Tropical Storm Chantal succumbed to wind shear last night, the lower and middle layers of the storm were moving faster than its upper level support. In addition, the storm was embedded in very strong easterly trade winds which makes it hard for developing systems to form a closed low by limiting the potential for westerly winds on the southern side of a center. However, the remnants of Chantal still feature a sharp tropical wave and a mid level circulation, both of which need to be monitored for redevelopment near Cuba in the coming days. In fact, several reliable models do redevelop Chantal in the Bahamas and take it into the US East coast AND the National Hurricane Center is giving the remnants a medium 30% chance of redeveloping in the next 48 hours. Although Chantal is no longer a Tropical Cyclone, gusty if not squally showers are still possible in the Greater Antilles and the Bahamas as the tropical wave passes, these showers could produce heavy rain that could lead to isolated flooding. Chantal’s remnants are not a threat to Bermuda.
Heat of the day convective showers (with temperatures in the mid-80s), and small scale areas of convergence embedded in the Bermuda segment of the Bermuda-Azores high are continuing a slight chance for isolated showers as winds remain very light and sometimes variable. The center of high pressure is parked on top of the island allowing for these conditions. However, a trough in the central Atlantic has been cut off from mid-latitude westerly flow and is beginning to retrograde towards Bermuda in the easterly flow south of the Bermuda-Azores ridge of high pressure that is re-establishing itself. As the trough, now inverted after being cut off from the westerlies, approaches this weekend, showers and thunderstorms move in along with an increase in easterly winds. These winds may increase enough to warrant small craft advisories. Although this inverted trough is expected to be very sharp, it is very unlikely that it will become a Tropical Cyclone. This will be much needed rain as no widespread rain event has impacted the island since mid-late June – about 3 weeks. See the latest official forecasts and other weather products for Bermuda at the Bermuda Weather Service.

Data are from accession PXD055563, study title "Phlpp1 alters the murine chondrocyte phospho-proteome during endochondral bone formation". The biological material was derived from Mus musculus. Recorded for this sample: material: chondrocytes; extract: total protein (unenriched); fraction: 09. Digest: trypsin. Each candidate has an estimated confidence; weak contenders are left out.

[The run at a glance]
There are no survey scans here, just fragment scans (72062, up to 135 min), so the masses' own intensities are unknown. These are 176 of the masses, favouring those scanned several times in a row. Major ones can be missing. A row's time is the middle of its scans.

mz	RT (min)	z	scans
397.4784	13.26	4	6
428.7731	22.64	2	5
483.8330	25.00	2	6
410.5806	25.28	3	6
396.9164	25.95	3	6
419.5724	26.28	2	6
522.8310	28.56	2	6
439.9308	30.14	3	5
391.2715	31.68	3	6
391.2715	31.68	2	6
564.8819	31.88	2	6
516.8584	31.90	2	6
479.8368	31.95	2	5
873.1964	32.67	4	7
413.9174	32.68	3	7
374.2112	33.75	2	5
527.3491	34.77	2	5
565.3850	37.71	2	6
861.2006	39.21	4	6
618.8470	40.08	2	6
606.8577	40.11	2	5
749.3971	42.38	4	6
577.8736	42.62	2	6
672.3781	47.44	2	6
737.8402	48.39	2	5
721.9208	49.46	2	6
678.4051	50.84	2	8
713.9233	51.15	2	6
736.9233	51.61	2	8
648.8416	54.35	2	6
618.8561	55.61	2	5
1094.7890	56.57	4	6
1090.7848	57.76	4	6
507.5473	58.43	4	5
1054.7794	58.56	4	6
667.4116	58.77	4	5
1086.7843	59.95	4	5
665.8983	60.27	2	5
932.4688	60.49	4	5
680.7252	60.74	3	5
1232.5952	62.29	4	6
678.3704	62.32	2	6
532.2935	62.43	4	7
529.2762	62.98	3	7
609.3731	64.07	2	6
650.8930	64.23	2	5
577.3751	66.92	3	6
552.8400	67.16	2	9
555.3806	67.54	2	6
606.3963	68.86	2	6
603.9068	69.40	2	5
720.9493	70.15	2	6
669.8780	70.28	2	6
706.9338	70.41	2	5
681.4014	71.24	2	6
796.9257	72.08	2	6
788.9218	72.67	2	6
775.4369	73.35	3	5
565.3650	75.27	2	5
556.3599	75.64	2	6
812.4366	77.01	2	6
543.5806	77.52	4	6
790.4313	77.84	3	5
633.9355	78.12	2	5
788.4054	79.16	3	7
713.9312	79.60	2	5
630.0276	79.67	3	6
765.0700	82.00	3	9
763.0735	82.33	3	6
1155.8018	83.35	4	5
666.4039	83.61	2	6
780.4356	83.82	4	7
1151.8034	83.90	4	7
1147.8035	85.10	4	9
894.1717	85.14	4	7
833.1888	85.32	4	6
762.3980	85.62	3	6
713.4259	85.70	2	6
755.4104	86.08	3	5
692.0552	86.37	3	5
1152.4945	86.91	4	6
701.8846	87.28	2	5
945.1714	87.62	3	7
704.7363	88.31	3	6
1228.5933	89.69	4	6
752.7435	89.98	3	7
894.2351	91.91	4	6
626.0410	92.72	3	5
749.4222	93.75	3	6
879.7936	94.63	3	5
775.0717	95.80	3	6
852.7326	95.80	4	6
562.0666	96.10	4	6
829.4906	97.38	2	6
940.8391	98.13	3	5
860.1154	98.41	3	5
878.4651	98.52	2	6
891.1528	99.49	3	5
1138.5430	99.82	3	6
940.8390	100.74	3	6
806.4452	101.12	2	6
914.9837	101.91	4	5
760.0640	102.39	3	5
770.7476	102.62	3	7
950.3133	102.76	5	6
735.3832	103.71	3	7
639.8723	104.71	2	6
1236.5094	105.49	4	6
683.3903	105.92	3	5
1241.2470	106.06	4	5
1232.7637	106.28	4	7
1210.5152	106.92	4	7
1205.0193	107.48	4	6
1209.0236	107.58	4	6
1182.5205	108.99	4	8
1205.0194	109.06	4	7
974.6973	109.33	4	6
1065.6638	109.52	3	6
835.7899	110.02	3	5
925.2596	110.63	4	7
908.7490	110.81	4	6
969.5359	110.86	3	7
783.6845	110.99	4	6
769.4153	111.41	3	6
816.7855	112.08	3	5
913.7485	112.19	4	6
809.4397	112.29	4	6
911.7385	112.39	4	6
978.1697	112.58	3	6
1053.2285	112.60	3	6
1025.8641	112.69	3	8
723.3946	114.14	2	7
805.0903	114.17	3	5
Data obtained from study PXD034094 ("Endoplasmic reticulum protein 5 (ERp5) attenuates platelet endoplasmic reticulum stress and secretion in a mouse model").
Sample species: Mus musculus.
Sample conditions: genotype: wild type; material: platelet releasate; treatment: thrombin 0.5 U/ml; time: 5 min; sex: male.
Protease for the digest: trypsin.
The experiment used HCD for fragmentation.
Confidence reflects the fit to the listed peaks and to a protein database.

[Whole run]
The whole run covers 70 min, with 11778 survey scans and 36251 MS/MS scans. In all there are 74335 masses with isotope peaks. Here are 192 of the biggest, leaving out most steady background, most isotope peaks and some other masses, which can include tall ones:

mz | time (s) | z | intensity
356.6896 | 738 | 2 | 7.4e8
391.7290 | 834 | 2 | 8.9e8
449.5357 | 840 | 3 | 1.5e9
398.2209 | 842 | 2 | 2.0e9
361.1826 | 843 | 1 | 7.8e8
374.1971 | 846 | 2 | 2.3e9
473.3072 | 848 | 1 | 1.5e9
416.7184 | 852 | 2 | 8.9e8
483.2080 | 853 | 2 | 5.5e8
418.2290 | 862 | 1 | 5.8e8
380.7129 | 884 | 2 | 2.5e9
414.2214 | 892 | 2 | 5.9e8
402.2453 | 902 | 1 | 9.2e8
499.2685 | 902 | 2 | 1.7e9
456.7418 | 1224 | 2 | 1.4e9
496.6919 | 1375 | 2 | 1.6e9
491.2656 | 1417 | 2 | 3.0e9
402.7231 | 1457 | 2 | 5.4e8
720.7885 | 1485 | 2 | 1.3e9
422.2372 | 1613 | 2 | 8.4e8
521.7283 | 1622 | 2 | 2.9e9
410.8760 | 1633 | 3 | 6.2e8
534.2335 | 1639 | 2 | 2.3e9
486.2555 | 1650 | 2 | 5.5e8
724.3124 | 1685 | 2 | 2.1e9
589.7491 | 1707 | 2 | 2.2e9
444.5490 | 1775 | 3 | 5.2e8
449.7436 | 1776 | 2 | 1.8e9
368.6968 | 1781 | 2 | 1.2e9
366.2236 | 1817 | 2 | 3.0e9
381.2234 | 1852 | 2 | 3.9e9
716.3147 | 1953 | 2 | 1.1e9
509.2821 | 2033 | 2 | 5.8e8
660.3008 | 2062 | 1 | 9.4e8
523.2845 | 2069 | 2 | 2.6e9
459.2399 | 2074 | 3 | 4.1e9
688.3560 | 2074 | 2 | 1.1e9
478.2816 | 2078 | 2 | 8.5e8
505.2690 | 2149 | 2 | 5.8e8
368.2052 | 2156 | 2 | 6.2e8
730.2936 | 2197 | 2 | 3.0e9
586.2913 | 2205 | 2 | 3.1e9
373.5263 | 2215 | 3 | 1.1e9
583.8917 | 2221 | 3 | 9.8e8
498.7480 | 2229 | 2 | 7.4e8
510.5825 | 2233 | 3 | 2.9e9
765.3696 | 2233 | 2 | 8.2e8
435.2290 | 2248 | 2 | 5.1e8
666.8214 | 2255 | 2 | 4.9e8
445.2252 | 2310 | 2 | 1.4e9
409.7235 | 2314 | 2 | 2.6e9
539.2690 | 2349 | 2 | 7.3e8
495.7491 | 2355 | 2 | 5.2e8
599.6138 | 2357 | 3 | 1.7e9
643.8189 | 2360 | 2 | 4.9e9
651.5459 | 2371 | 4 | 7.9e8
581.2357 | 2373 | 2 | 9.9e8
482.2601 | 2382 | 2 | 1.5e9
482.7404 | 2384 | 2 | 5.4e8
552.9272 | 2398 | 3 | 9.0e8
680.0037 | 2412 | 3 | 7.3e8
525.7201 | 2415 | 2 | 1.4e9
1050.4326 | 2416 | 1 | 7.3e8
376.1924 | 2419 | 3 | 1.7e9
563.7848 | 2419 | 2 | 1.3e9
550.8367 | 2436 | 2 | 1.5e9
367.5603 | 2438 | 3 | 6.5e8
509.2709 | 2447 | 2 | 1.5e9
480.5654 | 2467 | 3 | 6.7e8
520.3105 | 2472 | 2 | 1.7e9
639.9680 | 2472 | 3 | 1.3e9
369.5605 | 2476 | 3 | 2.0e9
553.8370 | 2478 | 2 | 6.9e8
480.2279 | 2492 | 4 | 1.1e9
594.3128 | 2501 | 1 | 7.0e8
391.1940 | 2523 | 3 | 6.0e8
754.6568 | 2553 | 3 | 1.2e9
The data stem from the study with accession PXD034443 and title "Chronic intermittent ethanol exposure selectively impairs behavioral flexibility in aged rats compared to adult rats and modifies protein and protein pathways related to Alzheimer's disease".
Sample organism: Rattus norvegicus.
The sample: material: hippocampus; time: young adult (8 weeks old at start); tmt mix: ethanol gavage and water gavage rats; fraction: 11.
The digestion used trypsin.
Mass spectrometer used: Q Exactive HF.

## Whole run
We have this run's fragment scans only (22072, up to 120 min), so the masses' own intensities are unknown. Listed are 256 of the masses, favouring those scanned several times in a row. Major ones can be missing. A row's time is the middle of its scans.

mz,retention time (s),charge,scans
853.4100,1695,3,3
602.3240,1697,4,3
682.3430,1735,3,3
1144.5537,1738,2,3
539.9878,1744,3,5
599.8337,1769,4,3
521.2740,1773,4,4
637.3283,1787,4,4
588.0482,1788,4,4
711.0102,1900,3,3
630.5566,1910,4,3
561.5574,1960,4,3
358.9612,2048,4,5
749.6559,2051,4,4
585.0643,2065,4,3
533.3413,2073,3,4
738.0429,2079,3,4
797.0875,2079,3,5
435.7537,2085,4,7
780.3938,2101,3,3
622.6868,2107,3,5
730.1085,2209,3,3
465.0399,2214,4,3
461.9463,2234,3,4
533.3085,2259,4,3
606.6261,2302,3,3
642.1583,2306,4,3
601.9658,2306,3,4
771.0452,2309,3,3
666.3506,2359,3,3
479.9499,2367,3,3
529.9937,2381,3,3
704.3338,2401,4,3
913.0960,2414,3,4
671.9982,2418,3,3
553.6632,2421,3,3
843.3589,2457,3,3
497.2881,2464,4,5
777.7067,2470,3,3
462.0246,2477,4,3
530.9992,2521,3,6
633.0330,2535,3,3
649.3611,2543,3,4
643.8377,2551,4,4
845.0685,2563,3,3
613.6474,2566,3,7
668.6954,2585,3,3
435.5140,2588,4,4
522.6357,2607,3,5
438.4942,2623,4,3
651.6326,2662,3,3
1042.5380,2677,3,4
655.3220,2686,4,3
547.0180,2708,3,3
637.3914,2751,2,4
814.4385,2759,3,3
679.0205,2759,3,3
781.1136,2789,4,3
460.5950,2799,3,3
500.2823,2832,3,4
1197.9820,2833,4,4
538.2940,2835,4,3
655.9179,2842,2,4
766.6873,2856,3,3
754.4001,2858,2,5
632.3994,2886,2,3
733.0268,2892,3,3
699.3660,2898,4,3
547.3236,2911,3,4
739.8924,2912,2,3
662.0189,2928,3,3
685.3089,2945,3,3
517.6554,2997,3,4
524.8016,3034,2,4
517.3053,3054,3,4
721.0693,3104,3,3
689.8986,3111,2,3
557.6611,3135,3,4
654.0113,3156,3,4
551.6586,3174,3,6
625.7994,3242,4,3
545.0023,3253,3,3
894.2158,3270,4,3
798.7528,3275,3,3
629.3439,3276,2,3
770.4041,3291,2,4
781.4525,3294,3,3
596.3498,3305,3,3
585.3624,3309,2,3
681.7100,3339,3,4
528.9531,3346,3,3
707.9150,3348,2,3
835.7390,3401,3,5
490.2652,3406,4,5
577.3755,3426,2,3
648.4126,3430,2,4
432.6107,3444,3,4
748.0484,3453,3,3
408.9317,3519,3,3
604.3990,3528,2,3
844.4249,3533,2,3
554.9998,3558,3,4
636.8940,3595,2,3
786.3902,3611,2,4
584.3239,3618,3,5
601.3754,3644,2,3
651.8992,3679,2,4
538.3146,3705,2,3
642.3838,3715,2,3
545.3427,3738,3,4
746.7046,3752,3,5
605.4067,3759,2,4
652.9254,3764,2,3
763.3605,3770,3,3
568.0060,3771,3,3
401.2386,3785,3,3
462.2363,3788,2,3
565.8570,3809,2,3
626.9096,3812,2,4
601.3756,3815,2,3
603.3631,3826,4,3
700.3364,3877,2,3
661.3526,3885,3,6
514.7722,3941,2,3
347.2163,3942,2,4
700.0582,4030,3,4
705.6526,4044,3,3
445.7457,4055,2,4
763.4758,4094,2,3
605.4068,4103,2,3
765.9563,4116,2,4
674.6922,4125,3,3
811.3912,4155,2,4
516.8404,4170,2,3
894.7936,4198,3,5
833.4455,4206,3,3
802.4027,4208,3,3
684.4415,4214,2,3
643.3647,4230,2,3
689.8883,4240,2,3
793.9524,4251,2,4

Additionally, in the Atlantic, a strong tropical wave has emerged off the coast of Africa and bears monitoring for future tropical development as it does appear to have decent low level structure. However, it will have to deal with dry dusty Saharan air to its north, and may run into strong trade winds like Chantal down the line.
Meanwhile, in the Western Pacific, Typhoon Soulik continues its approach to Ishigakijima and Taiwan. The Typhoon ingested some dry air that disrupted its very well formed core yesterday. Despite this, it remains a powerful storm with 10-minute sustained winds estimated at 100mph by the Japanese Meteorological Agency and 1-minute sustained winds estimated at 110mph by the Joint Typhoon Warning Center making it a category 2 equivalent typhoon. There is some room for re-intensification as the storm works out the dry air and re-builds its core thunderstorms. But it doesn’t have a lot of time to do that before interacting with land, so the current forecasts only strengthen it back to 120mph 1-minute sustained winds, or category 3 equivalent. Typhoon Soulik is a fairly large cyclone, with tropical storm force winds extending more than 200miles from its center. Flooding and mudslides along the storm’s path (especially in the mountainous terrain of Taiwan), along with damaging winds and coastal storm surge flooding nearer the center are likely to be the biggest impacts from this Typhoon in Japan, Taiwan, and China.